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Title: Functional Assessment of Rare Genetic Variants of Complement Factor I in Age Related Macular Degeneration
Authors: Cox, Thomas Edward
Issue Date: 2023
Publisher: Newcastle University
Abstract: Age-related macular degeneration (AMD) is the leading cause of blindness in the developed world. There is no cure for the disease, and treatment options remain limited to anti vascular endothelial growth factor (VEGF) therapeutics and dietary supplementation. Several pivotal studies have associated both rare and common genetic variants in complement factor I (CFI) with an increased AMD susceptibility, with rare variants carrying a particularly increased burden (Seddon et al., 2013; Fritsche et al., 2016). Three rare genetic variants of CFI nominally associated with AMD were identified for further functional analysis (R406H, K441R and P553S). Their selection was based upon occurrence in the literature, in silico analysis and structural modelling within the alternative pathway (AP) regulatory trimolecular complex (TMC). Each of the three variants are secreted and are reported within the normal range for serum FI levels. A simplified method was developed for the purification of both recombinant and plasma FI without the need for a polyhistidine tag. Recombinant protein production led to the generation of a mixture of proteins, Pro-I and FI. Pro-I is proposed to be functionally inactive, however this has not been proven. To facilitate the removal, and subsequent analysis of Pro I, the generation of an antibody was attempted, however this was unsuccessful. Using ion exchange chromatography, Pro-I could be purified from both plasma and supernatant and has been confirmed as completely inactive and incapable of forming the AP regulatory TMC. Additionally, a novel method for generating completely processed, fully functional recombinant FI has been developed. Through the modelling of K441R, R406H and P553S on both a WT and inactive (S525A) CFI backbone, this has enabled the most extensive analysis of these variants recorded in the literature. K441R, R406H, P553S all demonstrate proteolytic activity, however P553S demonstrates a significantly reduced activity in a variety of fluid-phase cofactor assays. When modelled on the AP regulatory TMC, K441R performed similarly to WT, R406H demonstrated a slightly reduced response, and P553S exhibited noticeably decreased binding. These results led to the hypothesis that patients carrying the variants P553S and R406H may benefit from complement inhibition or FI supplementation, due to a defect in AP regulation which may exacerbate their disease.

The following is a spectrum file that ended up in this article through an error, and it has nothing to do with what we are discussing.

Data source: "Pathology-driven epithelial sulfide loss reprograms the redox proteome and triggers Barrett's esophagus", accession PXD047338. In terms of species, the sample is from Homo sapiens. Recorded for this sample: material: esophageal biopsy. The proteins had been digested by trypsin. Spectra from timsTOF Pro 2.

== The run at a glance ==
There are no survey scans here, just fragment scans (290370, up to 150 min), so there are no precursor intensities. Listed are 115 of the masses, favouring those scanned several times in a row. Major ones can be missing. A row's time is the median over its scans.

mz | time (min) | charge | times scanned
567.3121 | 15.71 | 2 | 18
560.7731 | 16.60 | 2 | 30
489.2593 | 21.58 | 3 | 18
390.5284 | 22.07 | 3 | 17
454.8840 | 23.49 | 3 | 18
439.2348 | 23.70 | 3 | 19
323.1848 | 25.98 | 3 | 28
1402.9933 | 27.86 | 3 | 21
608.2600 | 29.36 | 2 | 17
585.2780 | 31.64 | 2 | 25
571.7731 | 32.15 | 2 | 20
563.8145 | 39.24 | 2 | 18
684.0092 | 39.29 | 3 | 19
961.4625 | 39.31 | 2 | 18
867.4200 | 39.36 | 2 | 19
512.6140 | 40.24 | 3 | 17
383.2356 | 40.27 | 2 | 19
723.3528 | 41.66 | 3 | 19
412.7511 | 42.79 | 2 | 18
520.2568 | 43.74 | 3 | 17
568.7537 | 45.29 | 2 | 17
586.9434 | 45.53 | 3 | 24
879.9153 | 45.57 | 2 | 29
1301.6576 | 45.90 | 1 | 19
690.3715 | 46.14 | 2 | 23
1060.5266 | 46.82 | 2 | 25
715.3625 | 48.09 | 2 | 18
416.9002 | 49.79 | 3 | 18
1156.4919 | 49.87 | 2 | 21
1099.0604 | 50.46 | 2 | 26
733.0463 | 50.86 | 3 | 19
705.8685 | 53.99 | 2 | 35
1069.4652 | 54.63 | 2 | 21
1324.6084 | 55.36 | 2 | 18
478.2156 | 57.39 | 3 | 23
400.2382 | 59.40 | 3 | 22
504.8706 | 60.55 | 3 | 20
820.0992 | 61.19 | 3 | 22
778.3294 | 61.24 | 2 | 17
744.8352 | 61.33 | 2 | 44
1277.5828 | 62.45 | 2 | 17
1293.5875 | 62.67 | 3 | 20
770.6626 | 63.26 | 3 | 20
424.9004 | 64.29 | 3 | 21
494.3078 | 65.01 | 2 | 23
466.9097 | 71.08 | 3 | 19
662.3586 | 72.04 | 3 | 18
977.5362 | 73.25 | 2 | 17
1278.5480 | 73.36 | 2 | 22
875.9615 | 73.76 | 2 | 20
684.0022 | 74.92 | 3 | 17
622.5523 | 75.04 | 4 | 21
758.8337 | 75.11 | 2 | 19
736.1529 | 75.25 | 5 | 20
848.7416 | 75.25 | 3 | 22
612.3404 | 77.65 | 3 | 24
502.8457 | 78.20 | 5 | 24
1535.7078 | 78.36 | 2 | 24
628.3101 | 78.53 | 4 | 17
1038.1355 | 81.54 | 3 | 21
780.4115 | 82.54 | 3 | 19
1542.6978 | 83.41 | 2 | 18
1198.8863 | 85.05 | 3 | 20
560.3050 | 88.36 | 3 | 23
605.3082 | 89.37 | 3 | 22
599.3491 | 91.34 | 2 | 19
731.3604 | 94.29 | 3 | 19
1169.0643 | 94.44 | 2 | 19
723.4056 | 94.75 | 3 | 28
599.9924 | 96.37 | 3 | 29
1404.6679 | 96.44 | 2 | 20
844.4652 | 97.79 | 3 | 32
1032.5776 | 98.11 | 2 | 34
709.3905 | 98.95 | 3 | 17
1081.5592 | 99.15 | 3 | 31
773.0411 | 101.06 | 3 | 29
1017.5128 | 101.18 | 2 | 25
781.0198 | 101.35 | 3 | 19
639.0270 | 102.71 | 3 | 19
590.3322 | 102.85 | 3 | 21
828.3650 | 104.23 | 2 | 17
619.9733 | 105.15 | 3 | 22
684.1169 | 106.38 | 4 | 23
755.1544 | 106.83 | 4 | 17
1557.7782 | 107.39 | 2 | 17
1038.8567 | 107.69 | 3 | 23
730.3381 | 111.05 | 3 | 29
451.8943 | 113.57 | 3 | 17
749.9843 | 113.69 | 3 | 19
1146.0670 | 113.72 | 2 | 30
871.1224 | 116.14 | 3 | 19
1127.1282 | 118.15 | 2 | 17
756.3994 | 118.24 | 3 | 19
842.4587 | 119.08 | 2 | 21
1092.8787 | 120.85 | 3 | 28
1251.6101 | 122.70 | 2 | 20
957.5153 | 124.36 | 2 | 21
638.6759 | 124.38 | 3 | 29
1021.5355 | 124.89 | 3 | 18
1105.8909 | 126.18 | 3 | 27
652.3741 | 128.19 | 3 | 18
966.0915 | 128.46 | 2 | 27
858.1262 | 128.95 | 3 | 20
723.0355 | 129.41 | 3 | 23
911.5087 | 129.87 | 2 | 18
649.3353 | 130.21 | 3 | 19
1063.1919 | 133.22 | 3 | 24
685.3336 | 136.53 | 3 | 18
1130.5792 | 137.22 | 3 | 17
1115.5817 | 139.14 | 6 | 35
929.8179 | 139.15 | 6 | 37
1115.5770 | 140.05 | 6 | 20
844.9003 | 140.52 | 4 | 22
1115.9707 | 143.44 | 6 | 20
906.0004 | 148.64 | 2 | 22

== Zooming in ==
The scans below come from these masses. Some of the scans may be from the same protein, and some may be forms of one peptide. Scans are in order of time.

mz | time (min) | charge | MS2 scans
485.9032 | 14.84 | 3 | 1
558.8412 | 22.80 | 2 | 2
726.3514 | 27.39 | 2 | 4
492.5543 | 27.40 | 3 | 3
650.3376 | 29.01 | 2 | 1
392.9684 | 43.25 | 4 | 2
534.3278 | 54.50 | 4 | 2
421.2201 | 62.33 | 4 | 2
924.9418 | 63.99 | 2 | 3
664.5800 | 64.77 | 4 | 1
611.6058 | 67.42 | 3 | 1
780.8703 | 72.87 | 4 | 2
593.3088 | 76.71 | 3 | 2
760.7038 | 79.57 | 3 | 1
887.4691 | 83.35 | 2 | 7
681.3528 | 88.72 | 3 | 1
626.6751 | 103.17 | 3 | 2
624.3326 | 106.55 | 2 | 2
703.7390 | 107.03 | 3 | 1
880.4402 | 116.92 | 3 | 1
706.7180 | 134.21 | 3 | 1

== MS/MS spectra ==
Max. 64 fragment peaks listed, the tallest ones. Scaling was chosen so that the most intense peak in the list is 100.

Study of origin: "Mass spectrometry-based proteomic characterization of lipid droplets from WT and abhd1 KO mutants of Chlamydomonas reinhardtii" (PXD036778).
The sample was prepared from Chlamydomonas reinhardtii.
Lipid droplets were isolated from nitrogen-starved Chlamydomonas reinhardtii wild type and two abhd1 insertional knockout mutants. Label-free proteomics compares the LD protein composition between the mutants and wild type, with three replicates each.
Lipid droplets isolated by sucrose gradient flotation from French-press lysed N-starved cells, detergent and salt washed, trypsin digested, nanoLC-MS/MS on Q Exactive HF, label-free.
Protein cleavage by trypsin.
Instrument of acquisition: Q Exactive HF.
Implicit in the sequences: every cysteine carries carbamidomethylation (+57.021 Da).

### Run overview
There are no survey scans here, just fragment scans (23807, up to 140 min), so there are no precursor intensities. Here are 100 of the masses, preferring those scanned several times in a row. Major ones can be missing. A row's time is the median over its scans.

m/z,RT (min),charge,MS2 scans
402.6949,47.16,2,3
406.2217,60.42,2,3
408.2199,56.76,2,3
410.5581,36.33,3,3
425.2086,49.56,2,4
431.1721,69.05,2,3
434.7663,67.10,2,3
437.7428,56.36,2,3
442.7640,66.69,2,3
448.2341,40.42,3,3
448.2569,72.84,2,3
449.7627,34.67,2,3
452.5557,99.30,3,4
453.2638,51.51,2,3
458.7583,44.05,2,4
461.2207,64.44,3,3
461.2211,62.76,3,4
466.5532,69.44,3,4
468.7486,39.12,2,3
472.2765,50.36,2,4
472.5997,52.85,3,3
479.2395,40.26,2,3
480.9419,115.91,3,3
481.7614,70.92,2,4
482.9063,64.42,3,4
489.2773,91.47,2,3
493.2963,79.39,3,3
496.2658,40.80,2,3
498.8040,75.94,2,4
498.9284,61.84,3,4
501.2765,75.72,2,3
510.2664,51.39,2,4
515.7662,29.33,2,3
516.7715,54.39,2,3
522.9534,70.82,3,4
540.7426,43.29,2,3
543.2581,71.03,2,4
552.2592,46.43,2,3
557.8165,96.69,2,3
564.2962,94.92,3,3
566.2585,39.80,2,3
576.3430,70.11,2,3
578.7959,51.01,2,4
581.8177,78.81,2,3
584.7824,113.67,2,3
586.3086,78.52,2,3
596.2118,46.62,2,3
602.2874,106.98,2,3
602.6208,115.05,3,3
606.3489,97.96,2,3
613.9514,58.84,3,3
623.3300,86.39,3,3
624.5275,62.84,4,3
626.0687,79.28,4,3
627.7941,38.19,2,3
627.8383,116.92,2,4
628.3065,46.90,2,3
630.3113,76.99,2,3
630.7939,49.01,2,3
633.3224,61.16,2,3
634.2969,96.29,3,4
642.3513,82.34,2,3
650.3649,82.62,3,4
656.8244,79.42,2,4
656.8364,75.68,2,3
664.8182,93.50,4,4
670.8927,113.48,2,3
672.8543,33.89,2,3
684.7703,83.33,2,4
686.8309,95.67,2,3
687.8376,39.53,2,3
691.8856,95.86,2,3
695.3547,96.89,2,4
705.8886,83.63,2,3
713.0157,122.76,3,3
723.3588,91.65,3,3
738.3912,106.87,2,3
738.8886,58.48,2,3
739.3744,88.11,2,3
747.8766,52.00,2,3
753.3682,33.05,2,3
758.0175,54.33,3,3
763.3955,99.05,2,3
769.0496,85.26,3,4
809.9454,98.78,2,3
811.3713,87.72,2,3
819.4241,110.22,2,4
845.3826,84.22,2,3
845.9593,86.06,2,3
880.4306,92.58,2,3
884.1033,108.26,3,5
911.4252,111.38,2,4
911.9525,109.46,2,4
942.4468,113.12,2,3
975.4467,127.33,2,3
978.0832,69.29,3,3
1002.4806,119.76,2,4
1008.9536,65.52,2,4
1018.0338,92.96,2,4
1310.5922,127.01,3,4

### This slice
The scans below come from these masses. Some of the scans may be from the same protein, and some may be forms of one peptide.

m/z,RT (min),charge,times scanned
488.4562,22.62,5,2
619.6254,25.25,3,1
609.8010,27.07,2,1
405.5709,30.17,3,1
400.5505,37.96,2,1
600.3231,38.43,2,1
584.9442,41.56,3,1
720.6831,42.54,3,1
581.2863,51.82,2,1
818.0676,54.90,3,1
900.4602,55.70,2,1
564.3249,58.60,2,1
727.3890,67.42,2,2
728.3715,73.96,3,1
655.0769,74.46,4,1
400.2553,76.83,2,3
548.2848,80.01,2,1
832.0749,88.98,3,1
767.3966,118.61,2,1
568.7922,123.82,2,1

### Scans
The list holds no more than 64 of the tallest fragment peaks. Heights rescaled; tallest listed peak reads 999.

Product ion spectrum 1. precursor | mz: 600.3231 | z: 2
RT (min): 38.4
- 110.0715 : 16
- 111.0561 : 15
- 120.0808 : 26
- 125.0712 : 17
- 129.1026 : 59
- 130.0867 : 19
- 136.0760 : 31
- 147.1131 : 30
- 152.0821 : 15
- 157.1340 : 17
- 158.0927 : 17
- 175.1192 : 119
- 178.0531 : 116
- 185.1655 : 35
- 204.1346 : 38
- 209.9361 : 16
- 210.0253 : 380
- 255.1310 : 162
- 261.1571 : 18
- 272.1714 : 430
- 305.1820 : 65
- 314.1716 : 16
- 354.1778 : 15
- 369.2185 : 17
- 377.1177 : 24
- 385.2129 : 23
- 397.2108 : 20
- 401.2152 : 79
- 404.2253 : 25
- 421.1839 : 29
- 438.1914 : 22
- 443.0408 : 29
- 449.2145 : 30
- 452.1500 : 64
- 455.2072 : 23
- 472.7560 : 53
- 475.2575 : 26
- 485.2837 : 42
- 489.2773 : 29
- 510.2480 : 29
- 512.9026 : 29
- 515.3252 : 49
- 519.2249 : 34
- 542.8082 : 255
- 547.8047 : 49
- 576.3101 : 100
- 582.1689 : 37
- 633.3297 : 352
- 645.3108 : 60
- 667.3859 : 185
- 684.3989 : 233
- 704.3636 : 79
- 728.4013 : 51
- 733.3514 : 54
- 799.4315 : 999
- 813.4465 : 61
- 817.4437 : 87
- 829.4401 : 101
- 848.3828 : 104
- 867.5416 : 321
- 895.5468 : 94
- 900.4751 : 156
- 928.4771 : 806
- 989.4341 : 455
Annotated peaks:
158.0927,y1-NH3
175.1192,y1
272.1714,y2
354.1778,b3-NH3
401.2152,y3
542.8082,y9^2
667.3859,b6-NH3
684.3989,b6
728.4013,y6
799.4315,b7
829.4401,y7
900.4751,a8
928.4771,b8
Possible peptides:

Description: PhD Thesis
Appears in Collections:Translational and Clinical Research Institute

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